"Ancient Russian tanks – rebel and loyalist – were lobbing shells at each other across a pistachio grove like street children throwing stones in an alleyway. The explosions sent orange columns of dust into the haze of the setting sun. Near the outpost, a government tank was smouldering, and a young girl lay dead, hit by shrapnel. A group of rebels crawled through the fields for a mile until they reached the edge of the outpost."
For three men in northern Syria, the second civil war started shortly after the first staggered into a quagmire of sectarian violence. The goals of the first war – freedom, Islam, social equality of some sort – were replaced by betrayal, defeat and anger towards rival militias, jihadis and foreign powers fighting in Syria.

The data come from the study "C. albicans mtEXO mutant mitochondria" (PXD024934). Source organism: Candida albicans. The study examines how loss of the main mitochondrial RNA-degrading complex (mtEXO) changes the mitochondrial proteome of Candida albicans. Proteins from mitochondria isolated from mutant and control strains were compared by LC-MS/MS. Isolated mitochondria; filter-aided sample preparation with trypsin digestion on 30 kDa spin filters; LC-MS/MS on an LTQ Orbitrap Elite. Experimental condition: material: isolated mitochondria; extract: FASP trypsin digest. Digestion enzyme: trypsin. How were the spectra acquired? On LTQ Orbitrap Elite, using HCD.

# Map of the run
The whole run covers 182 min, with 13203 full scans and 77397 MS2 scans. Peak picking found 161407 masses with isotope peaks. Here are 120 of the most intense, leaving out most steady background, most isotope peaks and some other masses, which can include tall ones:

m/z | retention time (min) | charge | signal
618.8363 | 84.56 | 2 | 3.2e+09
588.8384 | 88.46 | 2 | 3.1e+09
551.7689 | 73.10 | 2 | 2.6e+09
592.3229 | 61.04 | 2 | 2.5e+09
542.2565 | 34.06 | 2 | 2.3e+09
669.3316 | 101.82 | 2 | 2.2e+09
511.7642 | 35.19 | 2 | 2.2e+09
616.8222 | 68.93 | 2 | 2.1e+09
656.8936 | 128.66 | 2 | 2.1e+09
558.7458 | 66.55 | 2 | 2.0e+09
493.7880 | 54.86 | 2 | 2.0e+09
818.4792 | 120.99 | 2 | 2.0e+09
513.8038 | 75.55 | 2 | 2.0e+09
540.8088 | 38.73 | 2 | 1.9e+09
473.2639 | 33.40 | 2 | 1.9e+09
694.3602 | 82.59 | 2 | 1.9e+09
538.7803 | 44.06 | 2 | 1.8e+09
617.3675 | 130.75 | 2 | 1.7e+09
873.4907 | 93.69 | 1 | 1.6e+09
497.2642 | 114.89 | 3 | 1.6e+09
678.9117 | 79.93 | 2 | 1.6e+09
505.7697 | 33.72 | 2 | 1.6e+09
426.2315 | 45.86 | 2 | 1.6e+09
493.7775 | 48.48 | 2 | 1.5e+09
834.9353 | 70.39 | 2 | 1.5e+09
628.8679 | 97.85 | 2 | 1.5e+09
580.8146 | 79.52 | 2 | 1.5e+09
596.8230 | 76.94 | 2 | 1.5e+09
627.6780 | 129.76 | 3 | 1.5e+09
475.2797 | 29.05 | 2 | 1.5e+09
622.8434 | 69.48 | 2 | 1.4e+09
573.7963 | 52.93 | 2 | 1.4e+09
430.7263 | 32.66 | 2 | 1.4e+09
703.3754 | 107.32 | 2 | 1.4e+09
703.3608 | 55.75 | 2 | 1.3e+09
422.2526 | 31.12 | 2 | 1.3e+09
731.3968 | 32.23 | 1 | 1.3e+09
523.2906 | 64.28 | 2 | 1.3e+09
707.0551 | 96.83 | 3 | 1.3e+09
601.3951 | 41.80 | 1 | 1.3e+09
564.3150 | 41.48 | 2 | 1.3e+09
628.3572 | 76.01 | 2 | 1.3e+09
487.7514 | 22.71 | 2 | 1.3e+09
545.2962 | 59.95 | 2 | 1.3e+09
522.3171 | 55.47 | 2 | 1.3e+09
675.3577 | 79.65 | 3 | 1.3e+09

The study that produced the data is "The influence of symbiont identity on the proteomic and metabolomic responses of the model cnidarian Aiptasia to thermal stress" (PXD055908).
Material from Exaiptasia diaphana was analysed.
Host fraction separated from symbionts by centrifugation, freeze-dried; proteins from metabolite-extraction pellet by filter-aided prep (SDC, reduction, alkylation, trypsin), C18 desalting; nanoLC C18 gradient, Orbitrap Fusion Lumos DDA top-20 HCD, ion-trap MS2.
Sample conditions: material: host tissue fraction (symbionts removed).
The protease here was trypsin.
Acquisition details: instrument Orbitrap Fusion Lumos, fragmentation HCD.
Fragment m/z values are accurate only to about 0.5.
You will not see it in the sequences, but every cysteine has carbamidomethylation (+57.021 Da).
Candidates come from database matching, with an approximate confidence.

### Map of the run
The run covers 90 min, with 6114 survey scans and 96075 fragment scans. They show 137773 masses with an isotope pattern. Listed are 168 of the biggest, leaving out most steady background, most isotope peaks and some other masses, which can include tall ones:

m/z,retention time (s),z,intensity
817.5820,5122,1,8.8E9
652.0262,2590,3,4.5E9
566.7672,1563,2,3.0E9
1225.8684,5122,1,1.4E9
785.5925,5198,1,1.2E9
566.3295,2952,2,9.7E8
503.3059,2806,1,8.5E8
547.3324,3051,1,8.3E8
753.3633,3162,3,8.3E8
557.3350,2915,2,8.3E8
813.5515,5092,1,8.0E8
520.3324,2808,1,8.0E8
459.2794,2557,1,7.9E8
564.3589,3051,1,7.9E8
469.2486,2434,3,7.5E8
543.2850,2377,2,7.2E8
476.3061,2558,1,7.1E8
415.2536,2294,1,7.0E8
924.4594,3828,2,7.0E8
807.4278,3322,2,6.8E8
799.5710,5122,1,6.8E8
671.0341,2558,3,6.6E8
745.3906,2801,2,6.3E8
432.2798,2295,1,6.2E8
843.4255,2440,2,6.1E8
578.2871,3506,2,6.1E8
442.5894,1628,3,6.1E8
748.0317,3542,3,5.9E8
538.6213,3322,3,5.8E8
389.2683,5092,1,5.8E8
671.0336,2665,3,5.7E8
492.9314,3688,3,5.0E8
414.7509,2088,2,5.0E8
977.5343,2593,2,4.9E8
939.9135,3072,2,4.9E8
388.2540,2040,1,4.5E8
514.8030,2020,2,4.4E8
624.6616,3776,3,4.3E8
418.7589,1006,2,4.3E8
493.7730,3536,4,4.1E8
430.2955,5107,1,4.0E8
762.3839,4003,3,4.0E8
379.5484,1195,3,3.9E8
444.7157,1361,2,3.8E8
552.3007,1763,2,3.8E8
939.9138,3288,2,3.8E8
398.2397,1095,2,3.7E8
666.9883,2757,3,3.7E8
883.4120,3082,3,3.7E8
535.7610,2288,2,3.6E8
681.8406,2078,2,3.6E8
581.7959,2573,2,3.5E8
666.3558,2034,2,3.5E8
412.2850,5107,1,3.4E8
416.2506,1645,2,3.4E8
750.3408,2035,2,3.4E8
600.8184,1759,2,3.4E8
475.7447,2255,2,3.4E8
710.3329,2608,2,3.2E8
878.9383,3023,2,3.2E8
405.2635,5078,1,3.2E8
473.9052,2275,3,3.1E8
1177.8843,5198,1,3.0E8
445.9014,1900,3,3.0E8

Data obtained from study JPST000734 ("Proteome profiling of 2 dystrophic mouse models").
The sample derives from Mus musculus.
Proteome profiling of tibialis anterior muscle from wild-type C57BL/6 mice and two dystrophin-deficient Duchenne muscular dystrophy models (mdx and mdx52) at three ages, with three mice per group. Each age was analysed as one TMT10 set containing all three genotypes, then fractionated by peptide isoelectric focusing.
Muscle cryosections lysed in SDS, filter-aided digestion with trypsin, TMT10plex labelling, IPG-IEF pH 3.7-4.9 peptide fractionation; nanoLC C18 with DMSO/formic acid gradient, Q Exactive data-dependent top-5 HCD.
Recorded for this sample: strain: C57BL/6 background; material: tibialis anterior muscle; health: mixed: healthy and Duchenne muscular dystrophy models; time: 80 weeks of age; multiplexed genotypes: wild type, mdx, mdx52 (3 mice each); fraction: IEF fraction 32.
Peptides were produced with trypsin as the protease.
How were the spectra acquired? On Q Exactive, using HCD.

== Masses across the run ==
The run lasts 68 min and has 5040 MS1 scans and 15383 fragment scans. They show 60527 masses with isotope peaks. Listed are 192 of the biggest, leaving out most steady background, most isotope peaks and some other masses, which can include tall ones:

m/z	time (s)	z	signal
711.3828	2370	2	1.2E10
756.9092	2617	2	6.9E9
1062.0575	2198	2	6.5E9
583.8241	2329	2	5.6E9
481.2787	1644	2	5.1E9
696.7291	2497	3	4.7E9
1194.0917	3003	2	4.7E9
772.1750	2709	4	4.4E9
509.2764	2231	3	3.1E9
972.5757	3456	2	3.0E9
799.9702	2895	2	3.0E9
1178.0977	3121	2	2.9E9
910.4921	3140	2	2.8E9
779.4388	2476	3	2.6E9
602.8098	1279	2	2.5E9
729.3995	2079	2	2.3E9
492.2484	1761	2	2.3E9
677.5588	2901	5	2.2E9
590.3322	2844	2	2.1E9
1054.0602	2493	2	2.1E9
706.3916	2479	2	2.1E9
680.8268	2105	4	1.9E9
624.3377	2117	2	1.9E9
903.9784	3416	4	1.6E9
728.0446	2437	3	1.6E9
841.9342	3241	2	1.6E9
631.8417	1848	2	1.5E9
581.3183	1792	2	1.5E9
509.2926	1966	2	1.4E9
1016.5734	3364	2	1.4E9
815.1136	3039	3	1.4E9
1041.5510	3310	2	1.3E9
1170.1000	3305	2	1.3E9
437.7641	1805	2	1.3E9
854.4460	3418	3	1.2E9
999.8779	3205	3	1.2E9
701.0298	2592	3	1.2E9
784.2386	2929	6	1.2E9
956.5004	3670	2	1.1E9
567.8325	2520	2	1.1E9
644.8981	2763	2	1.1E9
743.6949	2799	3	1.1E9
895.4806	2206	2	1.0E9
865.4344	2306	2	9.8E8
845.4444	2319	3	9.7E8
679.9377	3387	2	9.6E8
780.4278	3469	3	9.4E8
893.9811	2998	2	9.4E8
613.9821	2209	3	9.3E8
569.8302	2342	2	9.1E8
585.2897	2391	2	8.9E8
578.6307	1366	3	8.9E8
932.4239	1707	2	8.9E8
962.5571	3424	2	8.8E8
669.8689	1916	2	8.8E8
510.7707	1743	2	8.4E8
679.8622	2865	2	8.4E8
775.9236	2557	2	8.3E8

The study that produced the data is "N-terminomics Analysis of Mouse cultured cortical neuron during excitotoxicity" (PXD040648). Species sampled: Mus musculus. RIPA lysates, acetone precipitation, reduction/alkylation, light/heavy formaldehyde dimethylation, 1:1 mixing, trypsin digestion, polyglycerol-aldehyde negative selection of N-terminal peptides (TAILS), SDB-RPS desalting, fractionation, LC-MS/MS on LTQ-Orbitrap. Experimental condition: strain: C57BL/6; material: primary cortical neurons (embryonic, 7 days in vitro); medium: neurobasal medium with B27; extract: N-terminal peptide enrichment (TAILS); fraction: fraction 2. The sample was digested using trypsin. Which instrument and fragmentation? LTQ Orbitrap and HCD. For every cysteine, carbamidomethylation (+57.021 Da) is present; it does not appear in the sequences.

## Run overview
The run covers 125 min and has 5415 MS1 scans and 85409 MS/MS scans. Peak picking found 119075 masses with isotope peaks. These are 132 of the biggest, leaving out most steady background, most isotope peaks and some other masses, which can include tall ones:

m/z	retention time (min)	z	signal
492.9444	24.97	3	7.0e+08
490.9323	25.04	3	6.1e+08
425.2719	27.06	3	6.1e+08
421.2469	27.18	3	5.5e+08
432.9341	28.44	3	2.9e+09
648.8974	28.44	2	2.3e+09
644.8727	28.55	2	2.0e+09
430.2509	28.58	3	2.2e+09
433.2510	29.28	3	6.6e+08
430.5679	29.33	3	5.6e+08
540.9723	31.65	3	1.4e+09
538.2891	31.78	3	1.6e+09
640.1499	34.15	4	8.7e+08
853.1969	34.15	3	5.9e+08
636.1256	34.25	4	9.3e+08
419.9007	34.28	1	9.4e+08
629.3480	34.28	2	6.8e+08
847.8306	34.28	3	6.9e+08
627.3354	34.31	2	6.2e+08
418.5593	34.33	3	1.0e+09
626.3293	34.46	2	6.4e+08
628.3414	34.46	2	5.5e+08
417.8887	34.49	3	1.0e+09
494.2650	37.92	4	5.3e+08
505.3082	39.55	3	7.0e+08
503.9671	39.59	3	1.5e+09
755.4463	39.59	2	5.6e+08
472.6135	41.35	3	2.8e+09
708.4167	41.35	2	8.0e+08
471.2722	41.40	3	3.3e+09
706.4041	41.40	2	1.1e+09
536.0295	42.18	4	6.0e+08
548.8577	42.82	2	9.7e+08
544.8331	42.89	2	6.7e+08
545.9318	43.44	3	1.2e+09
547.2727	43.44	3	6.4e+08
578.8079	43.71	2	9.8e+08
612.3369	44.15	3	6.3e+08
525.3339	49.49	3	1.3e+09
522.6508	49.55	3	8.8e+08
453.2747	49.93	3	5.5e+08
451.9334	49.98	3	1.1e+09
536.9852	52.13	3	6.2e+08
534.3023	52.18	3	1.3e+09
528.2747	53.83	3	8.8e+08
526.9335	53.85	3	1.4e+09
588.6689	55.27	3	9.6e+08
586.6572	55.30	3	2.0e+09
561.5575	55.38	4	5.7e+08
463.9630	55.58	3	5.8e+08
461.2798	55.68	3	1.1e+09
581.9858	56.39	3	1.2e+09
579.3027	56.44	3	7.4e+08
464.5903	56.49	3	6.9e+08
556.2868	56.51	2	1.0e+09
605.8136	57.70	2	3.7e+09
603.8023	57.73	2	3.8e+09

Like many others, the three men are bewildered at what has become of their war. Their alliances – and their goals – are shifting. The regime is far away, the jihadis are near – and seem unstoppable. Their resources are dwindling; their families are shattered. Their villages and farm lands are lost to regime militias. Their allies are at best unreliable, and at worst actively conspiring against them.